One of the nice things about the far side of Kachemak Bay is that unlike the Homer side, which is relatively smooth, open shoreline, the Kenai Mountain side is full of spits, spurs, and islands, making not only for lots of nooks and crannies to explore, but it makes for nice, mostly calm water. We had interesting weather all day - sometimes sunny, sometimes it would cloud up and shower for a 10 or 15 minutes, then get sunny again. Through it all we had nice water to paddle in. Touring done for the moment, Rick led us to another little island and into a placid little lagoon with a pretty crescent rocky beach where we pulled up for lunch. As soon as we all made it ashore, it began spitting again. Rick quickly pointed out an eagle that was 100 yards down the beach or so high up in a tree. Dutifully, all the photographers headed down for shots before the eagle took off, or more importantly, the drizzle turned into something more. He or she waited for all of about 10 seconds after we all started firing away before heading off to a quieter neighborhood...
The object of our affection having taken flight, we turned out attention to Rick. He had told us that 4 of the key ingredients were from the ocean, but that he had four more to collect from the forested area on the little island. As he walked and explained the positive properties of some plants, and the dangerous side of some other, he also explained some of the history of the little island and the native people that had lived there for thousands of years once the glaciers had receded.
He explained how they built their homes to be nearly invisible in the forest from the water, using furs, hides and plant and tree material to create nearly undetectable settlements. He also explained how they would throw out the shells and bones into piles behind the homes, and how over time the forest had reclaimed the area, covering up the evidence. He showed us a tree that had blown over, where amidst the tangled root ball, there were sea shells imbedded everywhere within! It was really cool to have a glimpse into our own little anthropological/archeological site! I videoed this whole portion with our little waterproof camera, so I didn't get many photos, but it was really cool! Our gathering and history lesson completed, we headed back to the beach and the makeshift kitchen. I think this would be a GREAT place for a Quickfire Challenge if they ever film Top Chef: Alaska!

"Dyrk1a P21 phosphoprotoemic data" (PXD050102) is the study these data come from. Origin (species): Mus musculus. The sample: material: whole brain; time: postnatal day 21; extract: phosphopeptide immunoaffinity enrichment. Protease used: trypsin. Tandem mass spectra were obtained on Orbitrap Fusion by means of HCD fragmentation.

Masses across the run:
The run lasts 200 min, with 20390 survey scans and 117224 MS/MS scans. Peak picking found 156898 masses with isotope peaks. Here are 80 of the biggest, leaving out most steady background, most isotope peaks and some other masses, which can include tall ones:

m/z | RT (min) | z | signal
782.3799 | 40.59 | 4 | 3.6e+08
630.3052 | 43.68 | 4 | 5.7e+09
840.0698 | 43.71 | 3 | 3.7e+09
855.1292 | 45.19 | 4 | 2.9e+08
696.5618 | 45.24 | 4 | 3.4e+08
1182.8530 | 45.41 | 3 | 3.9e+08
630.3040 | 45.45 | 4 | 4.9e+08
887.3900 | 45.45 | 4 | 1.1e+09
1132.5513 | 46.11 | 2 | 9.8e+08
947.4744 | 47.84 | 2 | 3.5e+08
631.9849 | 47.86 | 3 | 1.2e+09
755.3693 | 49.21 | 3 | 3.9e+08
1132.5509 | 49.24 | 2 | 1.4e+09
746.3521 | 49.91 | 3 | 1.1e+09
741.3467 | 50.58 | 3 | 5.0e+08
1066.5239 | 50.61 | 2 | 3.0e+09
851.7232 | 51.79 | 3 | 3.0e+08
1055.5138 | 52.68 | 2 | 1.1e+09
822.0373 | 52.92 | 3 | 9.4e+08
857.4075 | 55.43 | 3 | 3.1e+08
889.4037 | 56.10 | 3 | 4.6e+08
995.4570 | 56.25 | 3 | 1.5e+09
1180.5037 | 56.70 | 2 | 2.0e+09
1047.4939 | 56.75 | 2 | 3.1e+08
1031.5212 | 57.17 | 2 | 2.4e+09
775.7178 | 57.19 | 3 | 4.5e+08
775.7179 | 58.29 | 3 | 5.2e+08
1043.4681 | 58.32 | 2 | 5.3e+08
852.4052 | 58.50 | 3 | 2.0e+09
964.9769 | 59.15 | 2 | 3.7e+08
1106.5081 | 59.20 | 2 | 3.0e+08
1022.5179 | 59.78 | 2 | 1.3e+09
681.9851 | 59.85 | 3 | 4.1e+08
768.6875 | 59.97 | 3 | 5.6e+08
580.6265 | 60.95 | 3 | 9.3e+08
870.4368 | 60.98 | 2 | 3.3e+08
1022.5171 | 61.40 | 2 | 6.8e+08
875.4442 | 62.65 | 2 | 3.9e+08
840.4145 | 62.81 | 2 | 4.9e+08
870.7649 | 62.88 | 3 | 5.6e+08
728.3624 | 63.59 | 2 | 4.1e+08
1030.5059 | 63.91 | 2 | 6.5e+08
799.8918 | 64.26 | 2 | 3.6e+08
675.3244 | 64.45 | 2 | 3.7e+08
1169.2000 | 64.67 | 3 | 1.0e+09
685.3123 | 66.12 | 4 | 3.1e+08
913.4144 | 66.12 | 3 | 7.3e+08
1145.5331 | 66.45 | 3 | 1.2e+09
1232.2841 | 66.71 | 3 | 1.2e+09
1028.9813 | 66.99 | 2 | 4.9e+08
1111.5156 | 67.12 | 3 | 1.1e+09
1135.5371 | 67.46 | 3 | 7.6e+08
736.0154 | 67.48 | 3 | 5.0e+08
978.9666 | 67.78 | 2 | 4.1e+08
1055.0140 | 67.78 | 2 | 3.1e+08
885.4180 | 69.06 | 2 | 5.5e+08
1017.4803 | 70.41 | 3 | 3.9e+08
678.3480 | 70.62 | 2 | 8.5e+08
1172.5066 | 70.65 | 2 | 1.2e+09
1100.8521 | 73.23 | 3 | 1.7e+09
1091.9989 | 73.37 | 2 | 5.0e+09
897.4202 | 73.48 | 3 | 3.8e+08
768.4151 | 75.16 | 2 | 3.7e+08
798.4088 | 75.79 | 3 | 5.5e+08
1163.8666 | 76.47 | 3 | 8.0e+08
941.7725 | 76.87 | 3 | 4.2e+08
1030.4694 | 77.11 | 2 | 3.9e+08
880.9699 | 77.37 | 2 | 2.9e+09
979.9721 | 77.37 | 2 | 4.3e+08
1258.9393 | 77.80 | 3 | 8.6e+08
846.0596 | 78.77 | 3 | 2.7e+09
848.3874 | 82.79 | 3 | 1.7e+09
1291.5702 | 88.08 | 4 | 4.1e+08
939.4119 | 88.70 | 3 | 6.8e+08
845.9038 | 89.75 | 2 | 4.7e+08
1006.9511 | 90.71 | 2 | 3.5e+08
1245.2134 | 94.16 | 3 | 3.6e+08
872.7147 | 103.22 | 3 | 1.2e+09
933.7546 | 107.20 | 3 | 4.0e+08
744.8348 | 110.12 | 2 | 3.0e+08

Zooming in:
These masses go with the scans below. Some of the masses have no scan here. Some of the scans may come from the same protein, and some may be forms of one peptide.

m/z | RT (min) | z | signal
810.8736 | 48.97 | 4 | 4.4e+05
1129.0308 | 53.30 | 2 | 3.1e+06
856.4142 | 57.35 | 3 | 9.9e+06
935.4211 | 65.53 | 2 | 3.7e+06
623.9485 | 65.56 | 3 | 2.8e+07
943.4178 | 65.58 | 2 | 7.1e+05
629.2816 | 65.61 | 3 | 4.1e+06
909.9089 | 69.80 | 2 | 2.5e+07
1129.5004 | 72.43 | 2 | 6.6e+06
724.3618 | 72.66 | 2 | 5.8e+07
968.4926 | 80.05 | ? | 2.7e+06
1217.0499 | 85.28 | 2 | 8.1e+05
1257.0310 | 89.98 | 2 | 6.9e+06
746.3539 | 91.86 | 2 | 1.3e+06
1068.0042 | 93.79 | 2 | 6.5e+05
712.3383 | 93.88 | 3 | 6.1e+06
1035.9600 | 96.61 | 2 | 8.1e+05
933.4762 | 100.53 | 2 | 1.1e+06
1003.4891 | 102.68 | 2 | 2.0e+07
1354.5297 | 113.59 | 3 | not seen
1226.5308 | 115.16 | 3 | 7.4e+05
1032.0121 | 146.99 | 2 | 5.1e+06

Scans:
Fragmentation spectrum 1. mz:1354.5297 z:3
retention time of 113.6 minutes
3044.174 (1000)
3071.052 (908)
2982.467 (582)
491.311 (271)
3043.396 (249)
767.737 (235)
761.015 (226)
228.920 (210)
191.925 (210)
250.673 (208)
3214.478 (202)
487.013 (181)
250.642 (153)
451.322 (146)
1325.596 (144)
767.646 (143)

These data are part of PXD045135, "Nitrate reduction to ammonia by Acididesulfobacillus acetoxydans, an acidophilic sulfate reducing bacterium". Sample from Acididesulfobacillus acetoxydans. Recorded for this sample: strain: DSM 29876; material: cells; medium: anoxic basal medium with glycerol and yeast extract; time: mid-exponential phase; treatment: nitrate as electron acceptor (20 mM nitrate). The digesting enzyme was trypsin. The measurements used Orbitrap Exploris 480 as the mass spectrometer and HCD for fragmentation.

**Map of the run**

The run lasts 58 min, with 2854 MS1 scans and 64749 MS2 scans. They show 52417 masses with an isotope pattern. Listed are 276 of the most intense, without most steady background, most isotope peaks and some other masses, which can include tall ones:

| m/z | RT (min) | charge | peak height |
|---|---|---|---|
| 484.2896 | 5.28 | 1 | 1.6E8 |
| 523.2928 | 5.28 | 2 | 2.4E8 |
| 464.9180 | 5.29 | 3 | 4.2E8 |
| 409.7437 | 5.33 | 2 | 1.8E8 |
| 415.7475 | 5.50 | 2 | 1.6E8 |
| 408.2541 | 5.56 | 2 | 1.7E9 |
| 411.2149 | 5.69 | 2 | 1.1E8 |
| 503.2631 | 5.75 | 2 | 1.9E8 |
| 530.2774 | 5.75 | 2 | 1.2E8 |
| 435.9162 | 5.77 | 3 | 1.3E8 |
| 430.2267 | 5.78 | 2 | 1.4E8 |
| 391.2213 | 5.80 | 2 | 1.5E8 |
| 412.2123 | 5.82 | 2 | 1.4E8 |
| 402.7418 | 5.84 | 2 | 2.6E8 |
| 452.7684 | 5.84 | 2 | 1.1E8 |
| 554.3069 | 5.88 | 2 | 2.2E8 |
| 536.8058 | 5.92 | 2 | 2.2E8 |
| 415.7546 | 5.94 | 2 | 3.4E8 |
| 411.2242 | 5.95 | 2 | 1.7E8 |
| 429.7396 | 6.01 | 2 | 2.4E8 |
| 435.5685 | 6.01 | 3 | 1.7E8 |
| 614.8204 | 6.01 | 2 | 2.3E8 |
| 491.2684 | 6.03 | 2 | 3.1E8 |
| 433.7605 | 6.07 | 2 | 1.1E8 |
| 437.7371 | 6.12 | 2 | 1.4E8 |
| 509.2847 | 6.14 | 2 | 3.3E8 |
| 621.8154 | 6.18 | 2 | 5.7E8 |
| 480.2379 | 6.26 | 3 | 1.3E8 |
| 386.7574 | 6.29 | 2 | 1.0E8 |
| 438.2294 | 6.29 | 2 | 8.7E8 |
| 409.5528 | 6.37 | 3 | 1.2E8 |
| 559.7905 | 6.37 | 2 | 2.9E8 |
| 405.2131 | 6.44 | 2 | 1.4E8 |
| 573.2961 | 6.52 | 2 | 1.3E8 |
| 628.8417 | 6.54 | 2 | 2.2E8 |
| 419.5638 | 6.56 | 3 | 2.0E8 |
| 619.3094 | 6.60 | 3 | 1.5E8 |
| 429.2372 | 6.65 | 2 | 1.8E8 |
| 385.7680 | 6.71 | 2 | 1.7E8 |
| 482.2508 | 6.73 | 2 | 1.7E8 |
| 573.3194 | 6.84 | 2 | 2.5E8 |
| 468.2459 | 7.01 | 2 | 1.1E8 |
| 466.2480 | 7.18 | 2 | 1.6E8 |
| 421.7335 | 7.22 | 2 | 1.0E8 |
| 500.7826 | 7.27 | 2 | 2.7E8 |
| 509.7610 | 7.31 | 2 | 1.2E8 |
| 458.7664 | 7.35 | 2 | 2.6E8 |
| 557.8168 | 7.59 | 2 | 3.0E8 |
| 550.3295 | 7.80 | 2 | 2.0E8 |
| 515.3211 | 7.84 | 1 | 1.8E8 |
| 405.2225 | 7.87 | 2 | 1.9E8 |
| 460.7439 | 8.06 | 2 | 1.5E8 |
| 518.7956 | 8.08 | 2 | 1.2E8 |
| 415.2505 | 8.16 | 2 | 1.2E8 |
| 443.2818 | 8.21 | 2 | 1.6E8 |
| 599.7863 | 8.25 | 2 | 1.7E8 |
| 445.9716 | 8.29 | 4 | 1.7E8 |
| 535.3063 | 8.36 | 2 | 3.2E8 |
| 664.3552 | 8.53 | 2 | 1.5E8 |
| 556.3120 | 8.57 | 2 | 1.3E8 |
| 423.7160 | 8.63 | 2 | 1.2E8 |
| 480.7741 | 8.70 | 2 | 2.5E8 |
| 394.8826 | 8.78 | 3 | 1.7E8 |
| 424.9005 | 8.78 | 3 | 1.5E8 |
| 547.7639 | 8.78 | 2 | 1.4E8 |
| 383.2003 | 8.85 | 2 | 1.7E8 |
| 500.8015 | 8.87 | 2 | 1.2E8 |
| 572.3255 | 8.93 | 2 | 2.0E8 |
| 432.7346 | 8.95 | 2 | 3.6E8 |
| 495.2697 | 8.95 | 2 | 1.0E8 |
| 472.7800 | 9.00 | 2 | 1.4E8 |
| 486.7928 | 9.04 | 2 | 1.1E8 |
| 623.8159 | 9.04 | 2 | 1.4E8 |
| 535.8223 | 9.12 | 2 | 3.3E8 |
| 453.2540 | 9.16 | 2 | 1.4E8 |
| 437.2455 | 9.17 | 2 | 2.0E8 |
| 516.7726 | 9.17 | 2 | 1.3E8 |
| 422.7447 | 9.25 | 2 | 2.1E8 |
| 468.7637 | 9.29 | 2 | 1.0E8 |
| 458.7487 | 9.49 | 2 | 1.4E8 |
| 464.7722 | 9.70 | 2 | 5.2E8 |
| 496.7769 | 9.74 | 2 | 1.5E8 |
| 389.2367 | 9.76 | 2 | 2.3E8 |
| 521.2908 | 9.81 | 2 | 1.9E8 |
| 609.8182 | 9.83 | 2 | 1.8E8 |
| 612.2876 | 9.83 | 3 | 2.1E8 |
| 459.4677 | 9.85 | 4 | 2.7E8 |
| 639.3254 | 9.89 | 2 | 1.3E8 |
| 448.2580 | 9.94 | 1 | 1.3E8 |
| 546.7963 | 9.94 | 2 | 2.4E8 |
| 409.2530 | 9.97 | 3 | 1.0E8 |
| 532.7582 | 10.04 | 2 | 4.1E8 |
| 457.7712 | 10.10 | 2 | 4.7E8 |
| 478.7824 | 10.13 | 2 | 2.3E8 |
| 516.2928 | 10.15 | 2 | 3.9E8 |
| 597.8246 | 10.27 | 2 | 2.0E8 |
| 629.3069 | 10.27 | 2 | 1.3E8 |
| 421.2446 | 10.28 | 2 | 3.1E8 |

Knowing that time was getting short, Bev and I broke convention and tried the beach stew. Yes, the man who fishes but doesn't not eat fish tried salmon for the first time. I confirmed that I still don't like fish, but I have to admit that if it was chicken instead of salmon, I would have really enjoyed it a lot! The sea vegetables were really good! Along with the sea stew, we also had trail mix with M&Ms, sliced apples, and homemade German bread that Dorle had made for us before she left, along with an interesting combination of butter mixed with olive oil. Sadly, we never made it to our Spit Sisters sandwiches, so I can't report on them!